Jean by Andy Hayes & Charlotte Howarth

Andy Hayes, Writer
Charlotte Howarth, Artist

Jean

The first thing to say is that this story contains no creative tension, negative vibes or petulant stamping. Sorry, but this was a happy coupling. We got on well from the off and it stayed that way. We landed up in a joined-up place, with each of us taking on board ideas, insights and direction from the other.

AH: Charlotte carves tombstones for a living, amongst other things. Death worms its way into my subconscious. She sends me one of her self-initiated pieces – Bag Lady. It’s right up my street, nothing too formal; she has a light touch, which I really like.

CH: I’ve been thinking about our word, and different ways of making an edition. In some ways, as a carver, this is the biggest challenge, as carving an edition would be too time consuming, so I’m thinking I’ll do some kind of print at the moment, but not sure exactly how. I’m hoping the words will give me the direction. Also – don’t write too many!

AH: Maybe broad themes could include: the material, rights of passage, sex, freedom, being tough/robust, or cool.

CH: I spent the afternoon getting some roughs together, should have been writing up a report, but this won out! I’ve noticed how the thread/stitching is always a double line in anything denim, might be something we can play with?

AH: Yes, I like ideas around the material. Good old Wiki. I found out that jeans originated in Genoa. Sailors used a fabric similar to corduroy to cover their goods in stormy weather. The French referred to this material as Gênes. They tried to replicate it in the French city of Nimes, failed, but eventually developed another similar fabric. This became known as denim, literally meaning ‘of Nimes’.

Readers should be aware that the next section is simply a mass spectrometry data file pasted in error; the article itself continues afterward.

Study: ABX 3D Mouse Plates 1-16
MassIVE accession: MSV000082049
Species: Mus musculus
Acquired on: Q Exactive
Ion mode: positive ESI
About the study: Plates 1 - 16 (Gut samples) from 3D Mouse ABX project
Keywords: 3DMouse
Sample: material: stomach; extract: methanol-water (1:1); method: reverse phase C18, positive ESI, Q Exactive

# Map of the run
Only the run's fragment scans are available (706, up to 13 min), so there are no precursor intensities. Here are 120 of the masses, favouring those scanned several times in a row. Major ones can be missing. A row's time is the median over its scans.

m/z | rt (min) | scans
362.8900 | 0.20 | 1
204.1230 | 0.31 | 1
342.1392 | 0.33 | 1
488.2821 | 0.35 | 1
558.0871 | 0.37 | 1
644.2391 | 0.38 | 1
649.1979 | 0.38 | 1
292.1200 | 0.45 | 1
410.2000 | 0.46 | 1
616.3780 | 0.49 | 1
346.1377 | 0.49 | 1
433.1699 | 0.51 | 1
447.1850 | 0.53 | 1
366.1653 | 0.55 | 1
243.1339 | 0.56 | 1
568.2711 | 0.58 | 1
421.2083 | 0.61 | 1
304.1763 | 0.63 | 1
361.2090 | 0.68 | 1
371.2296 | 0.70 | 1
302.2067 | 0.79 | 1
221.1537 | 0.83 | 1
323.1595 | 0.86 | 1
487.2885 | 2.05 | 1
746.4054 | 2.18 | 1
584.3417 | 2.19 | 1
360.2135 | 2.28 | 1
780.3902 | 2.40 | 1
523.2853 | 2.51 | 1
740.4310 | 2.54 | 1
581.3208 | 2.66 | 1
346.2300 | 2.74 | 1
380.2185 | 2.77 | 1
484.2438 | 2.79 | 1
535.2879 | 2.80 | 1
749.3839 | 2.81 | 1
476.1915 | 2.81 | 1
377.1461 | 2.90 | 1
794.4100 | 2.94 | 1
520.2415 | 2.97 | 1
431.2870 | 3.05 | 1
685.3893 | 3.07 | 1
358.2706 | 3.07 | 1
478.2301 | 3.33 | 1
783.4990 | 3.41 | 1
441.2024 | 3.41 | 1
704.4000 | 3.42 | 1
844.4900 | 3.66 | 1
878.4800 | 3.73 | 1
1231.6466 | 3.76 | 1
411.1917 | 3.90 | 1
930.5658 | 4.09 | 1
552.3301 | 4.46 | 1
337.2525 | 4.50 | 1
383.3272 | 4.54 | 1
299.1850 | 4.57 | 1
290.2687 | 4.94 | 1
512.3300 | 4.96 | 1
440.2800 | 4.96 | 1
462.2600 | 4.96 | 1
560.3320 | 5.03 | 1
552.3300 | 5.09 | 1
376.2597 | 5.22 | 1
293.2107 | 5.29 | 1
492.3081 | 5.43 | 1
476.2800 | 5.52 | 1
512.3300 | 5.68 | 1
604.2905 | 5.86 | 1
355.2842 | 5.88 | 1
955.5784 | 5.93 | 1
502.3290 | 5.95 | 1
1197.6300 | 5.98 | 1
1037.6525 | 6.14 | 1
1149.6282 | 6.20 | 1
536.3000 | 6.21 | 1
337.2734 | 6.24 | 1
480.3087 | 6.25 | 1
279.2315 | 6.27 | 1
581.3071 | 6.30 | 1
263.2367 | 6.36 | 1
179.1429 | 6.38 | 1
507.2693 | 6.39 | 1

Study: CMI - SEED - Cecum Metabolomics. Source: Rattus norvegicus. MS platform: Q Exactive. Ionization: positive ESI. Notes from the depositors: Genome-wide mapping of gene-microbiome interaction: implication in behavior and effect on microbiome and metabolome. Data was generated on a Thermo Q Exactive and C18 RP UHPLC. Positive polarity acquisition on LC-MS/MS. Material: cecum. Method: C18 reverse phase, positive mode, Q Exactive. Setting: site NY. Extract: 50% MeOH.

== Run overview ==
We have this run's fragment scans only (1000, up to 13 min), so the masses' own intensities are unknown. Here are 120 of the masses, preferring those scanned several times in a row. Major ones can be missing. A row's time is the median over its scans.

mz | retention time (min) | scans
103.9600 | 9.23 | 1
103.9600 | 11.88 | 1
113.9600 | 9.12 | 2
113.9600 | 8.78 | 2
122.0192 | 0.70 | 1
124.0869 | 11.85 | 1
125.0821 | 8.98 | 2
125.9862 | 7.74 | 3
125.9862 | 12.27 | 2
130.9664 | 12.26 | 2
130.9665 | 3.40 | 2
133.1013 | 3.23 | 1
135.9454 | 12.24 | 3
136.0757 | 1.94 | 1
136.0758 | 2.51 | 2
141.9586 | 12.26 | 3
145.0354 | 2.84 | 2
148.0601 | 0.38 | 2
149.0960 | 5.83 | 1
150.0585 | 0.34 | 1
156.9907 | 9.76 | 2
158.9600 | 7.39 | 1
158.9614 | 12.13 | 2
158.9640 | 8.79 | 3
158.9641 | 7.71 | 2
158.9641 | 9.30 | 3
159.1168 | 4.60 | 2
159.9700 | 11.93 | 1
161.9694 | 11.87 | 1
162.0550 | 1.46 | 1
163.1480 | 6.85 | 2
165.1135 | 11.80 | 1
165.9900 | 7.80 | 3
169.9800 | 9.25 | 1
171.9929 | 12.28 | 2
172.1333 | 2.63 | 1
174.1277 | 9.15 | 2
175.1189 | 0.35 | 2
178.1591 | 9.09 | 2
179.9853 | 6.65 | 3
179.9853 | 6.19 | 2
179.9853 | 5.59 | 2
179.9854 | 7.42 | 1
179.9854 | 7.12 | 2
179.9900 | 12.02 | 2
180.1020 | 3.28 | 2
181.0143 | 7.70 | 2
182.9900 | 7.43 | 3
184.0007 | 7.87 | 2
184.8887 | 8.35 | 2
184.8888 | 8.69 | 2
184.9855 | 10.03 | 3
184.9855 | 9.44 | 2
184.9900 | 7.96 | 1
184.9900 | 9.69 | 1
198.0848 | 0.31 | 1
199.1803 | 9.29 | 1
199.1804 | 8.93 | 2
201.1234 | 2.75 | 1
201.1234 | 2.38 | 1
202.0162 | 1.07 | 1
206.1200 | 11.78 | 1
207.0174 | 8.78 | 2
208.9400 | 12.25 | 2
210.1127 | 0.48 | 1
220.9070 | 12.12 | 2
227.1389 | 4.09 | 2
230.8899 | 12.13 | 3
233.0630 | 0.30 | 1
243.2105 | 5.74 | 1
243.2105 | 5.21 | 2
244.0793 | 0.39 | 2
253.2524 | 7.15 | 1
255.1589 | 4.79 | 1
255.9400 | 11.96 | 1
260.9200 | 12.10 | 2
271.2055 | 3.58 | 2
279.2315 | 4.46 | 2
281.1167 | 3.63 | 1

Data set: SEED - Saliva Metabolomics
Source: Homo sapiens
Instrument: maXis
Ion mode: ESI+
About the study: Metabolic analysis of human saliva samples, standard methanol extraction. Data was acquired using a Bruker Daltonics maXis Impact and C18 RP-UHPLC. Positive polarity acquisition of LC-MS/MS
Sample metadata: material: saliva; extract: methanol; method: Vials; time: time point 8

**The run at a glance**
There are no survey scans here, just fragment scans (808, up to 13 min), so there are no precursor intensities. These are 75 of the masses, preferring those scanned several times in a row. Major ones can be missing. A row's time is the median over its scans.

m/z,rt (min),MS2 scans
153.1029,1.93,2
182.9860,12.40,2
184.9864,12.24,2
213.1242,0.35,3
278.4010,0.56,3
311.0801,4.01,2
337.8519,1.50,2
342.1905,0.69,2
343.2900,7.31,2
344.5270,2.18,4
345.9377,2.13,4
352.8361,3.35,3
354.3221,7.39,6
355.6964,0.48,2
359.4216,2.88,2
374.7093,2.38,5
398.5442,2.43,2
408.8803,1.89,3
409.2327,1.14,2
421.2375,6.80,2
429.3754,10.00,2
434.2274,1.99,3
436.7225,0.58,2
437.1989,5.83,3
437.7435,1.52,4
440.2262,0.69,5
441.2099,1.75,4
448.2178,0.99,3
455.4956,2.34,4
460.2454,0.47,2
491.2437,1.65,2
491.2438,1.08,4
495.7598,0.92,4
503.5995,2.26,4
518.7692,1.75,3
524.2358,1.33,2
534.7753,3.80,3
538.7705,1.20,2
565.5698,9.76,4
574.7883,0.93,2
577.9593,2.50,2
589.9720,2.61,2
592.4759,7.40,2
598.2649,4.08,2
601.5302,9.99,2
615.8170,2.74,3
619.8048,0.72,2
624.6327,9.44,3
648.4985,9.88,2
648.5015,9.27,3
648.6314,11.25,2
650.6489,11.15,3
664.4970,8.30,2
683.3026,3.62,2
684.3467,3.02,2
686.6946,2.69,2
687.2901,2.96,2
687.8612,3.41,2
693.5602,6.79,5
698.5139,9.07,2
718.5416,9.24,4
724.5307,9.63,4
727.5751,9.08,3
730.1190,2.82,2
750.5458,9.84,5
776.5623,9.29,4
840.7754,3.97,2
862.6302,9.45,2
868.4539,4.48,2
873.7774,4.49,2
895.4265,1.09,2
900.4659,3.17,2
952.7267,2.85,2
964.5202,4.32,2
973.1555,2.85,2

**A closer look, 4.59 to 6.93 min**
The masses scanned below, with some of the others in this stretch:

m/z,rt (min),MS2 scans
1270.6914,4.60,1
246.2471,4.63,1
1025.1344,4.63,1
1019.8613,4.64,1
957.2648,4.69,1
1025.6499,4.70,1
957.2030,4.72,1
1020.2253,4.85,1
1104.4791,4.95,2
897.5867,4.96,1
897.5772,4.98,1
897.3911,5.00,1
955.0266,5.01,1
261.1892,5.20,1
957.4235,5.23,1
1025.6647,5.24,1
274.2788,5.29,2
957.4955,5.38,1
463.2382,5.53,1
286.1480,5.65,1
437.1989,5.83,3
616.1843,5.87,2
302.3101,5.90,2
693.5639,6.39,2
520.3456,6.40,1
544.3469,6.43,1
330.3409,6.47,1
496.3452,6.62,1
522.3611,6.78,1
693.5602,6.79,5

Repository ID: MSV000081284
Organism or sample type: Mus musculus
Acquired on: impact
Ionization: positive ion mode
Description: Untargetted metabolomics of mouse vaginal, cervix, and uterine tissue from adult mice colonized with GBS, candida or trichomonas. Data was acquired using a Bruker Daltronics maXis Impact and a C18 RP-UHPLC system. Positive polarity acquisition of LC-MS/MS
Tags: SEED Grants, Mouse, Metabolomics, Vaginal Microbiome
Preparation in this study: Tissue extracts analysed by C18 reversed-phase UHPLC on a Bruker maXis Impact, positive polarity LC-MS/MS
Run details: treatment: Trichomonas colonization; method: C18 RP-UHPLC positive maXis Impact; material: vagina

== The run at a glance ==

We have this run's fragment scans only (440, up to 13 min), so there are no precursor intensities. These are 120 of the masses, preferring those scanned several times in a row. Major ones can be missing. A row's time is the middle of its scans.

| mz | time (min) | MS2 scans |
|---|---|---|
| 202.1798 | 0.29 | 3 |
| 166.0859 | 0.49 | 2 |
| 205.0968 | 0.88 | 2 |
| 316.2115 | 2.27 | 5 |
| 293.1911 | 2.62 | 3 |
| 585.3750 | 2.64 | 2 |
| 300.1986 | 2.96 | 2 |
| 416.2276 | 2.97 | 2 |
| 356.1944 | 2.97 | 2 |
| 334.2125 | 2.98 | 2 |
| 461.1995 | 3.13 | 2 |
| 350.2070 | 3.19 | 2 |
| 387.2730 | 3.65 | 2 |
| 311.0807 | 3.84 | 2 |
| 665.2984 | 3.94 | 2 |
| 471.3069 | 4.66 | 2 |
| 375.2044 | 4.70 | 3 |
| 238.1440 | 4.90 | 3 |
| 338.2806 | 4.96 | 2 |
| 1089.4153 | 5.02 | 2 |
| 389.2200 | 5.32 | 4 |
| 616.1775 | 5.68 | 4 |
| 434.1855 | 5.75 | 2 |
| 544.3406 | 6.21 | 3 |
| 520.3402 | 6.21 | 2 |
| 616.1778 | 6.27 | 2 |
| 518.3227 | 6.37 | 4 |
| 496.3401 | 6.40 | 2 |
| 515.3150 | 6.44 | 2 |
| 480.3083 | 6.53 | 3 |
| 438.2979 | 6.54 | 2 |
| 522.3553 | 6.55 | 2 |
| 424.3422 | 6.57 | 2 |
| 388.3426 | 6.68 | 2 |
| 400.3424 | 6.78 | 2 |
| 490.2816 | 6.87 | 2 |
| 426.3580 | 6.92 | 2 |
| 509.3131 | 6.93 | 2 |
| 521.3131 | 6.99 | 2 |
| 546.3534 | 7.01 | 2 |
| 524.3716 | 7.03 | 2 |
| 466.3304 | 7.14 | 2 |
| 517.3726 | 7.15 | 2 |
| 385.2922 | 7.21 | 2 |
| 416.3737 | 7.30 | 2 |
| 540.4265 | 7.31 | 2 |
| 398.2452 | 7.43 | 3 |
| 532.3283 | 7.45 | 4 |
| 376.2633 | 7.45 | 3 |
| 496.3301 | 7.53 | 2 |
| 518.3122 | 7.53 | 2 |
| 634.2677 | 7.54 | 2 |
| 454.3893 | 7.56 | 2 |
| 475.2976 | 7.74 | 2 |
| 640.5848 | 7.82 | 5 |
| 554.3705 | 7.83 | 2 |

AH: There’s a line in Bowie’s Jean Genie, ‘Let yourself go’, which makes me think about abandoning inhibitions. I write: Jean is a girl / Who delights in her curls / And gives all her favours away.

Also this, inspired by the classic Levi’s launderette ad: Jean / Let’s get dirty / Jump in a hot tub / Then tumble in the dryer.

CH: I really liked the direction of some of the text that you have sent, but, as it’s such early days, I thought that we could run with a few parallel ideas at this stage, and see where we go – sometimes the most challenging things can be the best. So do please keep sending stuff. I love the idea of doing something fun and frivolous for this exhibition.

I also include my first roughs for you. I like the thought of having the images in layers, with different colours coming through, as though the denim was wearing. Jeans fade because the dye is only on the outer pile of the twine, so as it wears the white starts to show through.

AH: Great to see my rough words in your roughs! Rough is good. Down-home and dirty, just like jean. I’ve been thinking about ‘jean’ in the singular. On the one hand (or leg) it makes things a bit tricky. Who refers to jeans as jean? No one. But, on the other hand, it might present an opportunity. I was talking to a friend today who thought it was interesting that we had jean not jeans: A single leg.